Habituation of LG-mediated tailflip in the crayfish

Invert Neurosci (2015) 15:2
DOI 10.1007/s10158-015-0178-8
Habituation of LG-mediated tailflip in the crayfish
Toshiki Nagayama1 • Makoto Araki2
Received: 23 January 2015 / Accepted: 11 March 2015
Ó Springer-Verlag Berlin Heidelberg 2015
Abstract Crayfish escape from threatening stimuli by
tailflipping. If a stimulus is applied to the rear, crayfish
escape up and forwards in a summersault maneuver that is
mediated by the activation of lateral giant (LG) interneurons. The occurrence probability of LG-mediated tailflip,
however, diminishes and habituates if a stimulus is repeatedly applied. Since crayfish have a relatively simple
CNS with many identifiable neurons, crayfish represent a
good animal to analyze the cellular basis of habituation. A
reduction in the amplitude of the EPSP in the LGs, caused
by direct chemical synaptic connection from sensory afferents by repetitive stimulations, is essential to bring about
an inactivation of the LGs. The spike response of the LGs
recovers within several minutes of habituation, but the LGs
subsequently fail to spike when an additional stimulus is
applied after specific periods following habituation. These
results indicate that a decline in synaptic efficacy from the
mechanosensory afferents recovers readily after a short
delay, but then the excitability of the LGs themselves decreases. Furthermore, the processes underlying habituation
are modulated depending on a social status. When two
crayfish encounter each other, a winner–loser relationship
is established. With a short interstimulus interval of 5 s, the
rate of habituation of the LG in both socially dominant and
subordinate crayfish becomes lower than in socially isolated animals. Serotonin and octopamine affect this social
status-dependent modulation of habituation by means of
& Toshiki Nagayama
[email protected]
Department of Biology, Faculty of Science, Yamagata
University, Yamagata 990-8560, Japan
Division of Biological Sciences, Graduate School of Science,
Hokkaido University, Sapporo 060-0810, Japan
activation of downstream second messenger system of
cAMP and IP3 cascades, respectively.
Keywords Chemical synapse Modulation Biogenic
amines Second messengers
Habituation is a well known form of non-associative
learning (Thompson and Spencer 1966) in which reflexive
behavioral responses gradually reduce upon repeated
stimulation. Habituation is subject to plasticity in invertebrates, as has been shown in the siphon withdrawal reflex
in Aplysia (Kandel 2001, 2009), the proboscis extension
response of honeybees (Braun and Bicker 1992; Hammer
and Menzel 1998) and the lateral giant (LG)-mediated
tailflip of crayfish (Krasne 1969; Krasne and Woodsmall
1969; Zucker 1972b; Wine et al. 1975; Bryan and Krasne
1977; Fricke 1984; Marchand and Barnes 1992; Edwards
et al. 1994; Krasne and Teshiba 1995; Edwards et al. 1999;
Araki and Nagayama 2003; Edwards 2009; Nagayama and
Newland 2011). Since the LG-mediated tailflip is a
stereotyped behavior (Wiersma 1947) and crayfish have a
relatively simple central nervous system with relatively
few and often identifiable neurons (Wine 1984; Nagayama
et al. 1993a, b, 1994), crayfish represent a good animal to
analyze the cellular basis of habituation. If strong tactile
stimuli are applied to the abdomen or tailfan, crayfish
produce a rapid flexion of the abdominal musculature that
leads to an escape response directed up and forwards in a
summersault maneuver (Fig. 1a; also Wine and Krasne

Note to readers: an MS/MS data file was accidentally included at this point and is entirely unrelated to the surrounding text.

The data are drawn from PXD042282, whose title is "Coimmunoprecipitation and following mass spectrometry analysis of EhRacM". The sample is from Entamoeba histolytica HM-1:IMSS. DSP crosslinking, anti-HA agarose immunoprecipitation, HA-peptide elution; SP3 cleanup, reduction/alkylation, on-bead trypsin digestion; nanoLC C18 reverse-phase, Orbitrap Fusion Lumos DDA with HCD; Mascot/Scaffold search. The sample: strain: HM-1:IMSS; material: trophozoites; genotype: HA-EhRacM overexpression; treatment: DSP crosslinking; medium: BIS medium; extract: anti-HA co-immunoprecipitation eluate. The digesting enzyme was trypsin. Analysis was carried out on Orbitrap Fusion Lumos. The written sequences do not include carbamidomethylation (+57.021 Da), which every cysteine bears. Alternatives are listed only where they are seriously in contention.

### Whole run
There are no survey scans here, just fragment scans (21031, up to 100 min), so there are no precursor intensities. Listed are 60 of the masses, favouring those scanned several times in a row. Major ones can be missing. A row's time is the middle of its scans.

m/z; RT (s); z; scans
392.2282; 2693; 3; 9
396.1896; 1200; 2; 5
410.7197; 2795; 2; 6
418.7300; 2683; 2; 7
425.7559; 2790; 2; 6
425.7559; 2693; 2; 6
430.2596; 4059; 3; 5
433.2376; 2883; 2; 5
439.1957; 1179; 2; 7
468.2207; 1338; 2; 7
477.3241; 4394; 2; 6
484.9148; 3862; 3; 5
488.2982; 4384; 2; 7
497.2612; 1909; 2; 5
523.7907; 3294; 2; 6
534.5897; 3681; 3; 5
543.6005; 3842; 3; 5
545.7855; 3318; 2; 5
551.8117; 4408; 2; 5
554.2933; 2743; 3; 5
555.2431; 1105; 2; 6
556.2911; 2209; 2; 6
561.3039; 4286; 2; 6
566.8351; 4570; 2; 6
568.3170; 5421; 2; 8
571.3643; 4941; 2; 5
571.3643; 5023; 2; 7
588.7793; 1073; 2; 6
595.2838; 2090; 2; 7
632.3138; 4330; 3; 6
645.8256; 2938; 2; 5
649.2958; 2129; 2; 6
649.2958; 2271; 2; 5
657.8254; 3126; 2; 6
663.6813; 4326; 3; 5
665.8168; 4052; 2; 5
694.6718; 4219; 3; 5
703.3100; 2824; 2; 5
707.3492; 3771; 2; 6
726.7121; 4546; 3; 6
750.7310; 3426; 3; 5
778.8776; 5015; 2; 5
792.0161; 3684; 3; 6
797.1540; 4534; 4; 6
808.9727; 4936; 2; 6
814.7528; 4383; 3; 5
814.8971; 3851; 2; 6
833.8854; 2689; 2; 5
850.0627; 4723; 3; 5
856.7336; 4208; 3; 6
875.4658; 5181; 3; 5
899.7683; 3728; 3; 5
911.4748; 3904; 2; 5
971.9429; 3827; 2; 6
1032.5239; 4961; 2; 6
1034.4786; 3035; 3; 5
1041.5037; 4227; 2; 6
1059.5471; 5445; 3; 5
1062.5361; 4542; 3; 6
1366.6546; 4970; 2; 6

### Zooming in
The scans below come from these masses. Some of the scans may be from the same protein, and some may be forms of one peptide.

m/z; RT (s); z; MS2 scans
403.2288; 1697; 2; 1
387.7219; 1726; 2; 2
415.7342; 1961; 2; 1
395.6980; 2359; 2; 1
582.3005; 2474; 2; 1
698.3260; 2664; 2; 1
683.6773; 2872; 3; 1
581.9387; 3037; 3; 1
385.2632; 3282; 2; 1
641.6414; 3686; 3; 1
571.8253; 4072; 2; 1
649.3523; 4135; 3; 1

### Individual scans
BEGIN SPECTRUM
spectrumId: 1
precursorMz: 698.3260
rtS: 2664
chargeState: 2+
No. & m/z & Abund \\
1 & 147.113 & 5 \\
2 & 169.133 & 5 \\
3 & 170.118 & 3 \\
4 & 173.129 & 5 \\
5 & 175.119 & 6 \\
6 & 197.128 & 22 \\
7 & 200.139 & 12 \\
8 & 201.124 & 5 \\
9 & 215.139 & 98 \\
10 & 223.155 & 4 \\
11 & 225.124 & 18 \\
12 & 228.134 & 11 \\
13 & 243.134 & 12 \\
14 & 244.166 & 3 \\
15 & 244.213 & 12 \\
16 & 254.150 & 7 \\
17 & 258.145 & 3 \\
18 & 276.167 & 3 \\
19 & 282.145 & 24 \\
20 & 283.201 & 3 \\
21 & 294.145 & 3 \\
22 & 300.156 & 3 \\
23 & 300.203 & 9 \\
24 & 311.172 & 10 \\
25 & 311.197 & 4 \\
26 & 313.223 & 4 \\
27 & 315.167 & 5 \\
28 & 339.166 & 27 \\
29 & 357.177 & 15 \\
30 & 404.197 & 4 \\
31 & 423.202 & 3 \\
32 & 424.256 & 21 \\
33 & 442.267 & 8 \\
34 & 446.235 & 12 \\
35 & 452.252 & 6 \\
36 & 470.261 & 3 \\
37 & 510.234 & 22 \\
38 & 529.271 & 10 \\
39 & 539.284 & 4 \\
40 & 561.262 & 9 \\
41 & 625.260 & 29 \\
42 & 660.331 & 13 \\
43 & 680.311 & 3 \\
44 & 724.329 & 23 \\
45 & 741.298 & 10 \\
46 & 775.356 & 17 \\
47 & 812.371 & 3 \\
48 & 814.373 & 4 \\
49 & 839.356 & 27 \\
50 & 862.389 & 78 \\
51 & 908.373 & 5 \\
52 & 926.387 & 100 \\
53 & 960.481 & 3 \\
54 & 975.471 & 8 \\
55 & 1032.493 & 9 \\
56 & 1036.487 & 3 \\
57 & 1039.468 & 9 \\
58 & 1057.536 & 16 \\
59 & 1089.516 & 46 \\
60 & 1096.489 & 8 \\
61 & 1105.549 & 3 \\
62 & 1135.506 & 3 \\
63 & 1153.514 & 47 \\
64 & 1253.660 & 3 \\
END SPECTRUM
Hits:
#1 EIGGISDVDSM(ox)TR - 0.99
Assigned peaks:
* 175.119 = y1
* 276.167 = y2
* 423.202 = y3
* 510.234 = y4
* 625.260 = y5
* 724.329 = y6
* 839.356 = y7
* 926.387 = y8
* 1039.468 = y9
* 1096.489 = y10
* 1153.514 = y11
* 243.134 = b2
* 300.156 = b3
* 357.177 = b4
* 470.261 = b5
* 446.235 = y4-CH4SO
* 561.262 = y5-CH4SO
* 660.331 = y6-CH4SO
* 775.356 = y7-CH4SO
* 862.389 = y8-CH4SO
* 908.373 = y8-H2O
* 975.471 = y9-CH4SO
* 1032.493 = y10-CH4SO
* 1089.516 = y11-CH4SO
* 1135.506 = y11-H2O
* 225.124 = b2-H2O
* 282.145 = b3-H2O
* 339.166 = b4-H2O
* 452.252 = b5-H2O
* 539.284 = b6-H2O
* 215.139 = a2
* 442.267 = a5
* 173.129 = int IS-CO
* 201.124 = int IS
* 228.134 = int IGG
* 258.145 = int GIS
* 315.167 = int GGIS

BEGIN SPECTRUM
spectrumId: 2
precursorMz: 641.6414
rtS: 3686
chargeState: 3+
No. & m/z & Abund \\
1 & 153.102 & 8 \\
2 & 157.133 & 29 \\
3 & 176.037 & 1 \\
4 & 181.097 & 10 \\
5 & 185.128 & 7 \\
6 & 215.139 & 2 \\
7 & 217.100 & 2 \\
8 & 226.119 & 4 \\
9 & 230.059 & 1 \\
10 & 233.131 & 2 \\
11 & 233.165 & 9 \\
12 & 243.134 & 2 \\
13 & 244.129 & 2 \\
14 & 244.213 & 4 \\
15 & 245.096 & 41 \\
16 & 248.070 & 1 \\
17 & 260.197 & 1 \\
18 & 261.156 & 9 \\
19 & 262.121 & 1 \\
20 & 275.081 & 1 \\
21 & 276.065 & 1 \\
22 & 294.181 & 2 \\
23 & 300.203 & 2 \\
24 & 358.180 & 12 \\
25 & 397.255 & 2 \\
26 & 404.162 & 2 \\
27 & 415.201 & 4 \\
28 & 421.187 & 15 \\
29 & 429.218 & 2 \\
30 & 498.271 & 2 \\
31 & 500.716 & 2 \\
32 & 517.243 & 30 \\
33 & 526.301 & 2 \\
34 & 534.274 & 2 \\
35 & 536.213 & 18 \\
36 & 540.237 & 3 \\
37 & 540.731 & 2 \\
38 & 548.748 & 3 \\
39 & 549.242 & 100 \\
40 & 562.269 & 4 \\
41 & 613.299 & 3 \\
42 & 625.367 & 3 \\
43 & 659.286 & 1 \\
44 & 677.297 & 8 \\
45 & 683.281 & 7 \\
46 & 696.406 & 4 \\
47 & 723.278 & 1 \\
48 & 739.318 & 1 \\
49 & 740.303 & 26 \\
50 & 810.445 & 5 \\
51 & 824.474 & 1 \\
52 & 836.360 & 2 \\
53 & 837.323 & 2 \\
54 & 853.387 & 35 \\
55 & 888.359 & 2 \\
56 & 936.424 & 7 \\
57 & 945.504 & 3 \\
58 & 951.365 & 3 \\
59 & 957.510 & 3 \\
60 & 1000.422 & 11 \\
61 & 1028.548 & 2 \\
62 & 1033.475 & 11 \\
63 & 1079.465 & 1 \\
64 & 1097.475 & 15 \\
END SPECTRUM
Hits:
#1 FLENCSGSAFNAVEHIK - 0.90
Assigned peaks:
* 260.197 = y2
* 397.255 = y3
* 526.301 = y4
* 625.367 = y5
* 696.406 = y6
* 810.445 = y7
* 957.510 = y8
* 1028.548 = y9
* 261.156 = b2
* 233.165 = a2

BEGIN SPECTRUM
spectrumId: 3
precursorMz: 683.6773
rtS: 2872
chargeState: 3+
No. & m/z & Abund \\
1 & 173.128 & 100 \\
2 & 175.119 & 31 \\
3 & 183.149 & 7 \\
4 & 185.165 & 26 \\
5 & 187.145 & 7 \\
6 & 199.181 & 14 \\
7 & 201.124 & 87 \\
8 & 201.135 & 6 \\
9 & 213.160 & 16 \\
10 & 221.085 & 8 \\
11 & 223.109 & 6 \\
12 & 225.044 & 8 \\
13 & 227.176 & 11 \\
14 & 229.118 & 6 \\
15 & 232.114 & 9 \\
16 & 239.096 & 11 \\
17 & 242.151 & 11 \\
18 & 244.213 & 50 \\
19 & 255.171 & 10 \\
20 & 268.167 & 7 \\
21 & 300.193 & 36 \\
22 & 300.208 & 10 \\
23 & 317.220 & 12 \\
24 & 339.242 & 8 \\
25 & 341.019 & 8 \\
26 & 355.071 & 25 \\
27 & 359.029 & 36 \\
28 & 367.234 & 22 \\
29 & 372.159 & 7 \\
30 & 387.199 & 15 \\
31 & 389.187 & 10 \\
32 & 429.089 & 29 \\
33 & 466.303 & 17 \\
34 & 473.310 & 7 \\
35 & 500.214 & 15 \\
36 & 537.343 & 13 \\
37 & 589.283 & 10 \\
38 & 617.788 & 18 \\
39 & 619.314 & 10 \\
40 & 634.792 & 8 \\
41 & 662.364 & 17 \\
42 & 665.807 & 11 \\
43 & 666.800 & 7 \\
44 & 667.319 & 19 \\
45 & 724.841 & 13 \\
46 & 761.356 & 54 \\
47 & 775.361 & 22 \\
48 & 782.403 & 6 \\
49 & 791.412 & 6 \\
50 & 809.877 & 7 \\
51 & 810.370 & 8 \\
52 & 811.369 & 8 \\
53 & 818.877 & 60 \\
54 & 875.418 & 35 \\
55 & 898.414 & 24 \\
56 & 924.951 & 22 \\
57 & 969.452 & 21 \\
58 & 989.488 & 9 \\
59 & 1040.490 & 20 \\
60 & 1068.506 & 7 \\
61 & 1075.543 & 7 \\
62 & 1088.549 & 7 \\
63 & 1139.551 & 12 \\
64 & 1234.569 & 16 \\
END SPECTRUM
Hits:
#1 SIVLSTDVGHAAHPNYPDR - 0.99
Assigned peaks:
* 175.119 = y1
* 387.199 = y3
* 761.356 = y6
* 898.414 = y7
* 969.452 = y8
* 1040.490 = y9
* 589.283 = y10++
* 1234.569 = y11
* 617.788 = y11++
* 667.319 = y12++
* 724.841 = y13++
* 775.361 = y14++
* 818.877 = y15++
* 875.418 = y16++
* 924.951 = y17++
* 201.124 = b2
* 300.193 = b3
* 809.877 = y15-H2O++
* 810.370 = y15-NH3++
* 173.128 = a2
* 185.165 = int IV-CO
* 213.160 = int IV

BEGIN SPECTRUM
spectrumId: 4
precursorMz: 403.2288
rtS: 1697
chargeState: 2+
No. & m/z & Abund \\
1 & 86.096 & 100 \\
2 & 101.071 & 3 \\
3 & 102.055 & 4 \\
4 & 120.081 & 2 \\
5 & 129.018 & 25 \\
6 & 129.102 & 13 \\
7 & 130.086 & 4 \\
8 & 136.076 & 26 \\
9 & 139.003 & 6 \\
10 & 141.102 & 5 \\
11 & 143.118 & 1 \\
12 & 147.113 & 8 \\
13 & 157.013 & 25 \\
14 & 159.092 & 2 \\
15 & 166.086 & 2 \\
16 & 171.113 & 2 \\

1972). The lateral giant interneuron (LG; Fig. 1b) with a
large diameter of ascending axon (Fig. 1c) acts as a command neuron by receiving sensory inputs directly and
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Fig. 1 LG-mediated tailflip of
the crayfish. a Tracing of LG
tailflip. b Intracellular staining
of the LG in the terminal
abdominal ganglion.
c Transverse section of
abdominal third–fourth
connective. These illustrations
were modified from Nagayama
indirectly from extero- and proprioceptive afferents (Wine
and Krasne 1972; Newland et al. 1997; Araki and Nagayama 2003) and by making excitatory outputs with
motor giant (MoG) motor neurons in anterior abdominal
segments (Wine 1984). The rapid flexion of the abdomen is
triggered within 10 ms following spikes in LG.
The probability of occurrence of LG-mediated tailflip
diminishes and habituates if a tapping stimulus to tailfan is
repeatedly applied. Krasne and his colleagues show that
tonic descending inhibition from higher center of brain via
GABAergic pathway plays a role in controlling LG habituation that LGs show subthreshold response to stimulus
(Krasne and Bryan 1973; Krasne and Wine 1975; Vu and
Krasne 1992, 1993; Vu et al. 1993; Krasne and Teshiba
1995; Shirinyan et al. 2006). LGs also show habituation
without descending inputs by severance of the nerve cord
between thorax and abdomen or isolation of abdominal
ganglia from the rest of body (Krasne 1969; Zucker 1972a,
b; Wine et al. 1975). Krasne and Teshiba (1995) show that
removing the influence of higher center on LG circuit reduces the tendency of the LG threshold. Thus, descending
inputs from higher center control and/or modulate the activity of local regulation within the terminal abdominal
ganglion. When a constant stimulus that sets just above the
initial LG threshold is applied, the differences between
intact and abdominal isolated animals are small (Wine
et al. 1975). Here, we will focus on the local regulation
underlying habituation of LG neurones (=LG habituation)
within the terminal abdominal ganglion using isolated
nerve cord preparation with the results from our own
laboratory to describe the synaptic mechanism of LG habituation, recovery from habituation, and social status-dependent modulation of habituation.
Crayfish LG-flips and habituation
To prepare crayfish for electrophysiological analysis
(Fig. 2a), the nerve chain from the second to sixth (terminal) abdominal ganglia with relevant nerve roots is
isolated from the rest of the body and pinned, dorsal side
up, in a Sylgard-lined perfusion chamber, containing